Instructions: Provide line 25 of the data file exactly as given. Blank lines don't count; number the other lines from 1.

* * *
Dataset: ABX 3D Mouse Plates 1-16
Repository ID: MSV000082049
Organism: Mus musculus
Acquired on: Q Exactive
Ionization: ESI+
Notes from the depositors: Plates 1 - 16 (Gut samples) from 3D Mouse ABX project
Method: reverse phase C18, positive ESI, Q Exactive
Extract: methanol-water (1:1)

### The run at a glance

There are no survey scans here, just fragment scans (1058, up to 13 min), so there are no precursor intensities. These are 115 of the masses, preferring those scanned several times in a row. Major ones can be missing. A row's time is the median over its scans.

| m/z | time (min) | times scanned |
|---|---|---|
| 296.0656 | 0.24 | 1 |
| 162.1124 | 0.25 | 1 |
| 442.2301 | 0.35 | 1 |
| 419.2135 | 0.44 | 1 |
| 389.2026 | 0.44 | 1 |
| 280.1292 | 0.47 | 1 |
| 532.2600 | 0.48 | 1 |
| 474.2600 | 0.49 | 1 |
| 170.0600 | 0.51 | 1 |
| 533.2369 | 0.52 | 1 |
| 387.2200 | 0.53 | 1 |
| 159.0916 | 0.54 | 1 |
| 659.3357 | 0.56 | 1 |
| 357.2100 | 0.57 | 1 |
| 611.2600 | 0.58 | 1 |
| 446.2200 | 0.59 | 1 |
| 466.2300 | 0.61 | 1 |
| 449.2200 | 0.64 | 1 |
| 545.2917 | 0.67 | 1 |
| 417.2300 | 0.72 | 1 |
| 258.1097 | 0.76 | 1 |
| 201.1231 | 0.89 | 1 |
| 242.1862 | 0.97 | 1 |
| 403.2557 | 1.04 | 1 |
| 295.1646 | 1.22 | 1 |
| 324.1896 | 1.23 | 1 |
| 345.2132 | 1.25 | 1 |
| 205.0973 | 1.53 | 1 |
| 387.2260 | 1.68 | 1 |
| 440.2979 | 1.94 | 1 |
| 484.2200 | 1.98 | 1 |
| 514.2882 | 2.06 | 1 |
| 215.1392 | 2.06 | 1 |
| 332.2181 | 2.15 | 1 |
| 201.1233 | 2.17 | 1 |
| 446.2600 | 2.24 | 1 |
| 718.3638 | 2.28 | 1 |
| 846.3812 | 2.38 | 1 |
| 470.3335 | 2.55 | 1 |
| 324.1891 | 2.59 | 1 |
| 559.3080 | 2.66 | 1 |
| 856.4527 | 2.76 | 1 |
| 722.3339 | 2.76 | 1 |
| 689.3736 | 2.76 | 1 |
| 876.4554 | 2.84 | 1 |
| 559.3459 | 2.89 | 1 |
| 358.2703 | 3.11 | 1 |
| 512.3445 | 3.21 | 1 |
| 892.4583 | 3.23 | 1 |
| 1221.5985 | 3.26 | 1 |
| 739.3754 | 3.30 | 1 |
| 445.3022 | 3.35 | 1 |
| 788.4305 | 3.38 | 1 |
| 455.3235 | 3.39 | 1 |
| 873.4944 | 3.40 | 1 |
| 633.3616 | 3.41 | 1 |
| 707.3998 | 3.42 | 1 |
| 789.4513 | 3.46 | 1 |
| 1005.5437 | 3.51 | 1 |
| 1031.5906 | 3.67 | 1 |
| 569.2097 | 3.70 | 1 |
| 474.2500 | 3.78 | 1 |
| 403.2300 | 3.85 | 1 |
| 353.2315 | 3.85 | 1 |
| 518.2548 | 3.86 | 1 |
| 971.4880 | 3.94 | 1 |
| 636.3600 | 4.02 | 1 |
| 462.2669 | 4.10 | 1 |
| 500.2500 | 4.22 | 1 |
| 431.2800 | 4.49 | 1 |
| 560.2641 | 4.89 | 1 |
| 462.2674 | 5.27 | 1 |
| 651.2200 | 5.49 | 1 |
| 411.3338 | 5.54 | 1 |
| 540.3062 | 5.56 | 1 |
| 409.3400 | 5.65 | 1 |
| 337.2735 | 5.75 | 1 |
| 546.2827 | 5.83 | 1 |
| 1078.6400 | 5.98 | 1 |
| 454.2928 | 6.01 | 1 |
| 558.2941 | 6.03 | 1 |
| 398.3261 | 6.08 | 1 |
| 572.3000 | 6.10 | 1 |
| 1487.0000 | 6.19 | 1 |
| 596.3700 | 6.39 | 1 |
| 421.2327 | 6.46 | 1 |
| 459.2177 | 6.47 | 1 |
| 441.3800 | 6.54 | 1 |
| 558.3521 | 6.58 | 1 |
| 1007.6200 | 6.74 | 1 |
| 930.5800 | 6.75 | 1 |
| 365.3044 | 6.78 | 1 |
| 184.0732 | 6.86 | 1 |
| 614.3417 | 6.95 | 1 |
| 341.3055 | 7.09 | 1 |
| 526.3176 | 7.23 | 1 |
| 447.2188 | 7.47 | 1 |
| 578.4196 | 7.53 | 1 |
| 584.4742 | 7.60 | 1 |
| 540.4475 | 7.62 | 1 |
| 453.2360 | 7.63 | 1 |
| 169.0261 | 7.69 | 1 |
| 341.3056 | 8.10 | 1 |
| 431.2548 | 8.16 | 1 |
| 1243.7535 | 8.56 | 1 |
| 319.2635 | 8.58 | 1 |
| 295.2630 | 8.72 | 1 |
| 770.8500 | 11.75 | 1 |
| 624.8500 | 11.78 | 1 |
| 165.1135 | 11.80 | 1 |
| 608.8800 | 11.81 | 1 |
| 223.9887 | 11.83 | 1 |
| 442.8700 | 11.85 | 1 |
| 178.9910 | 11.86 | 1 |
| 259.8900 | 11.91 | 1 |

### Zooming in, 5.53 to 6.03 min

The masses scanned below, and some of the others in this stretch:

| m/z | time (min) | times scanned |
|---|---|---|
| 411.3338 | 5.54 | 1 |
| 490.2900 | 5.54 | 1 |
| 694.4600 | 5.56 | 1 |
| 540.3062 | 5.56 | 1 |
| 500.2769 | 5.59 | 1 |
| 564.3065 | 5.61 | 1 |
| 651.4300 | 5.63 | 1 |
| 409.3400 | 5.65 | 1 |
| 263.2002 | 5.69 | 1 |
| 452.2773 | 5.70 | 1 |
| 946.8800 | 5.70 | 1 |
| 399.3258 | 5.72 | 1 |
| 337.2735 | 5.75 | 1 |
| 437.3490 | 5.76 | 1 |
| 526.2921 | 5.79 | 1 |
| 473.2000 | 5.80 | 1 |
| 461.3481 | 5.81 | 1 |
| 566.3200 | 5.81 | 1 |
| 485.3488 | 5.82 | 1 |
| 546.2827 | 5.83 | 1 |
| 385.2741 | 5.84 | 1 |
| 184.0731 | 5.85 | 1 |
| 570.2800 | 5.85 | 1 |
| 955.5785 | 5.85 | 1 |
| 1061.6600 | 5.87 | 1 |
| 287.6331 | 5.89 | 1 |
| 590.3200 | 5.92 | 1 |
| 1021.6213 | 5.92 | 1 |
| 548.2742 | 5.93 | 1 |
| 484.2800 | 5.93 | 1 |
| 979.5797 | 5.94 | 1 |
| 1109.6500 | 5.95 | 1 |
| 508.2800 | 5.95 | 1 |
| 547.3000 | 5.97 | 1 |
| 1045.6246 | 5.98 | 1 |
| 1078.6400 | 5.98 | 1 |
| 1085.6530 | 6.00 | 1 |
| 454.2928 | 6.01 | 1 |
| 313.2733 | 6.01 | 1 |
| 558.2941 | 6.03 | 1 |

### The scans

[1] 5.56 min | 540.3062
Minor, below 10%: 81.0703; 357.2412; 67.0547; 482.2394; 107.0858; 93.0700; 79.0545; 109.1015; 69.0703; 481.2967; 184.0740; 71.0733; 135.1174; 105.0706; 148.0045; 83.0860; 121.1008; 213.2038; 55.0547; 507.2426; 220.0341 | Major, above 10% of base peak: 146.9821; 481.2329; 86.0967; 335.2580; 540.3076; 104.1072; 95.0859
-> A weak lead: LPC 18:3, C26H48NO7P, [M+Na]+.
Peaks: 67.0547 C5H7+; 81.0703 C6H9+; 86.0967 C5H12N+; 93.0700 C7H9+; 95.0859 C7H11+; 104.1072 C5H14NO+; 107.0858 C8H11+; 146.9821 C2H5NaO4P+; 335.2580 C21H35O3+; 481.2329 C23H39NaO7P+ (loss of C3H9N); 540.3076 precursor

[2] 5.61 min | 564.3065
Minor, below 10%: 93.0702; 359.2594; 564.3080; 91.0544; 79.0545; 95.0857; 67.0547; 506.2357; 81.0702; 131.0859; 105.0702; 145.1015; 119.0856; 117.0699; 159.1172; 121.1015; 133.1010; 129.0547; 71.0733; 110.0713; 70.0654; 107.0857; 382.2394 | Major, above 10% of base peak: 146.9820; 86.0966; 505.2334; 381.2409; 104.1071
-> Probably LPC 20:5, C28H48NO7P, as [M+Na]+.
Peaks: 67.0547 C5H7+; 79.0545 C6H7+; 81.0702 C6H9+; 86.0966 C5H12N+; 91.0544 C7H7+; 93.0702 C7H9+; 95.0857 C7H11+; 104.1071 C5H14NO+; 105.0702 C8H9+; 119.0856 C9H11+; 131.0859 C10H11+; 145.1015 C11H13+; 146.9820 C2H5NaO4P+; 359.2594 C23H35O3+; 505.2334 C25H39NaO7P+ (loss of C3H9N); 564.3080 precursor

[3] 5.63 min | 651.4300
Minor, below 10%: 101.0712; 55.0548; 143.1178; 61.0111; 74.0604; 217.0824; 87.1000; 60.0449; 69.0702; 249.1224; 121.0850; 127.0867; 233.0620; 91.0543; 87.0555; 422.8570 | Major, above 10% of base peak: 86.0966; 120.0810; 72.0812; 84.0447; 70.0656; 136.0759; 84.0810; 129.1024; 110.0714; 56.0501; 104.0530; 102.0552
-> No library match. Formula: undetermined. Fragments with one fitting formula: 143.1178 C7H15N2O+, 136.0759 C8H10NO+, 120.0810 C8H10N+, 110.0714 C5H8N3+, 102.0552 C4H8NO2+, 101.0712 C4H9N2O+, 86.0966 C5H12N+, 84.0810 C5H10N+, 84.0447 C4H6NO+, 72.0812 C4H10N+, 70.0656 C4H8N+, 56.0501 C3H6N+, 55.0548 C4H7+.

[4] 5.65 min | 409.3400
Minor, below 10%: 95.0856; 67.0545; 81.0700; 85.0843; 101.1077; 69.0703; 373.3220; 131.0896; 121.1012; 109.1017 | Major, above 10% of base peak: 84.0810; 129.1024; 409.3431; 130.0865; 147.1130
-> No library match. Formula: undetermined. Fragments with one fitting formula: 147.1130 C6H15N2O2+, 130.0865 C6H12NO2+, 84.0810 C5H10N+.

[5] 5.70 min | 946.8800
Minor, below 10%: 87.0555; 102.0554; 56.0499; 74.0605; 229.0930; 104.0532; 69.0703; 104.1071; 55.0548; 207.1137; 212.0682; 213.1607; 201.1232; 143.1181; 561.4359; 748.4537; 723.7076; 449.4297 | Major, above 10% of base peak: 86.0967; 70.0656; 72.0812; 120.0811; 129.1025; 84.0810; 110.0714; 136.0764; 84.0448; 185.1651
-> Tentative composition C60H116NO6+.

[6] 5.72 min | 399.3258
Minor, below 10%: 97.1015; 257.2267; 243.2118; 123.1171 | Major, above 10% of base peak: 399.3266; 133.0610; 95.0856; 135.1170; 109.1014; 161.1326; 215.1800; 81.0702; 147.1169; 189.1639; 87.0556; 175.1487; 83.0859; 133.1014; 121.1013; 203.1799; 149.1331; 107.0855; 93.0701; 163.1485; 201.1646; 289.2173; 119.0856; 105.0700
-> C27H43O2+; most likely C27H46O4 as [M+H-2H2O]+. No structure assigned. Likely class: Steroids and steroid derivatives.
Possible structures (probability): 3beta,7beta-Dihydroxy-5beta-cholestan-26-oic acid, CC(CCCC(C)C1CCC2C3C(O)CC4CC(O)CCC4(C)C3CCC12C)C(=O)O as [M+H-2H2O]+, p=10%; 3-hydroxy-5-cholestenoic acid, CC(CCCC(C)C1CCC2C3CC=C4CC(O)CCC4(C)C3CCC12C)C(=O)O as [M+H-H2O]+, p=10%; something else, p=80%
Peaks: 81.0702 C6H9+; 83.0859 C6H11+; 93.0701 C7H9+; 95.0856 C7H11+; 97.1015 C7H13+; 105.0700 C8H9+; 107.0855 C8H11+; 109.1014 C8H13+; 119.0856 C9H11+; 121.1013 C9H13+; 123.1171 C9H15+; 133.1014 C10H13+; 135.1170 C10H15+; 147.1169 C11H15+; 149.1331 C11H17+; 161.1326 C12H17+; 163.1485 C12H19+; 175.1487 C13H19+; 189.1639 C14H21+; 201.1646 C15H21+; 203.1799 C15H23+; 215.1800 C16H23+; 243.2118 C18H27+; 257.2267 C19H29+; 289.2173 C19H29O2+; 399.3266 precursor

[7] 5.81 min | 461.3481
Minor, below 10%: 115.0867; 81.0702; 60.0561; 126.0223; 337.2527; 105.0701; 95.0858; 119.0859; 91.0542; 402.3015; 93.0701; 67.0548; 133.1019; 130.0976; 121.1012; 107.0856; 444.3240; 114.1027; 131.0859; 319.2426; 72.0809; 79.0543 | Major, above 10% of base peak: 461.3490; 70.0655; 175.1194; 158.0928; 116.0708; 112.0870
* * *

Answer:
| 659.3357 | 0.56 | 1 |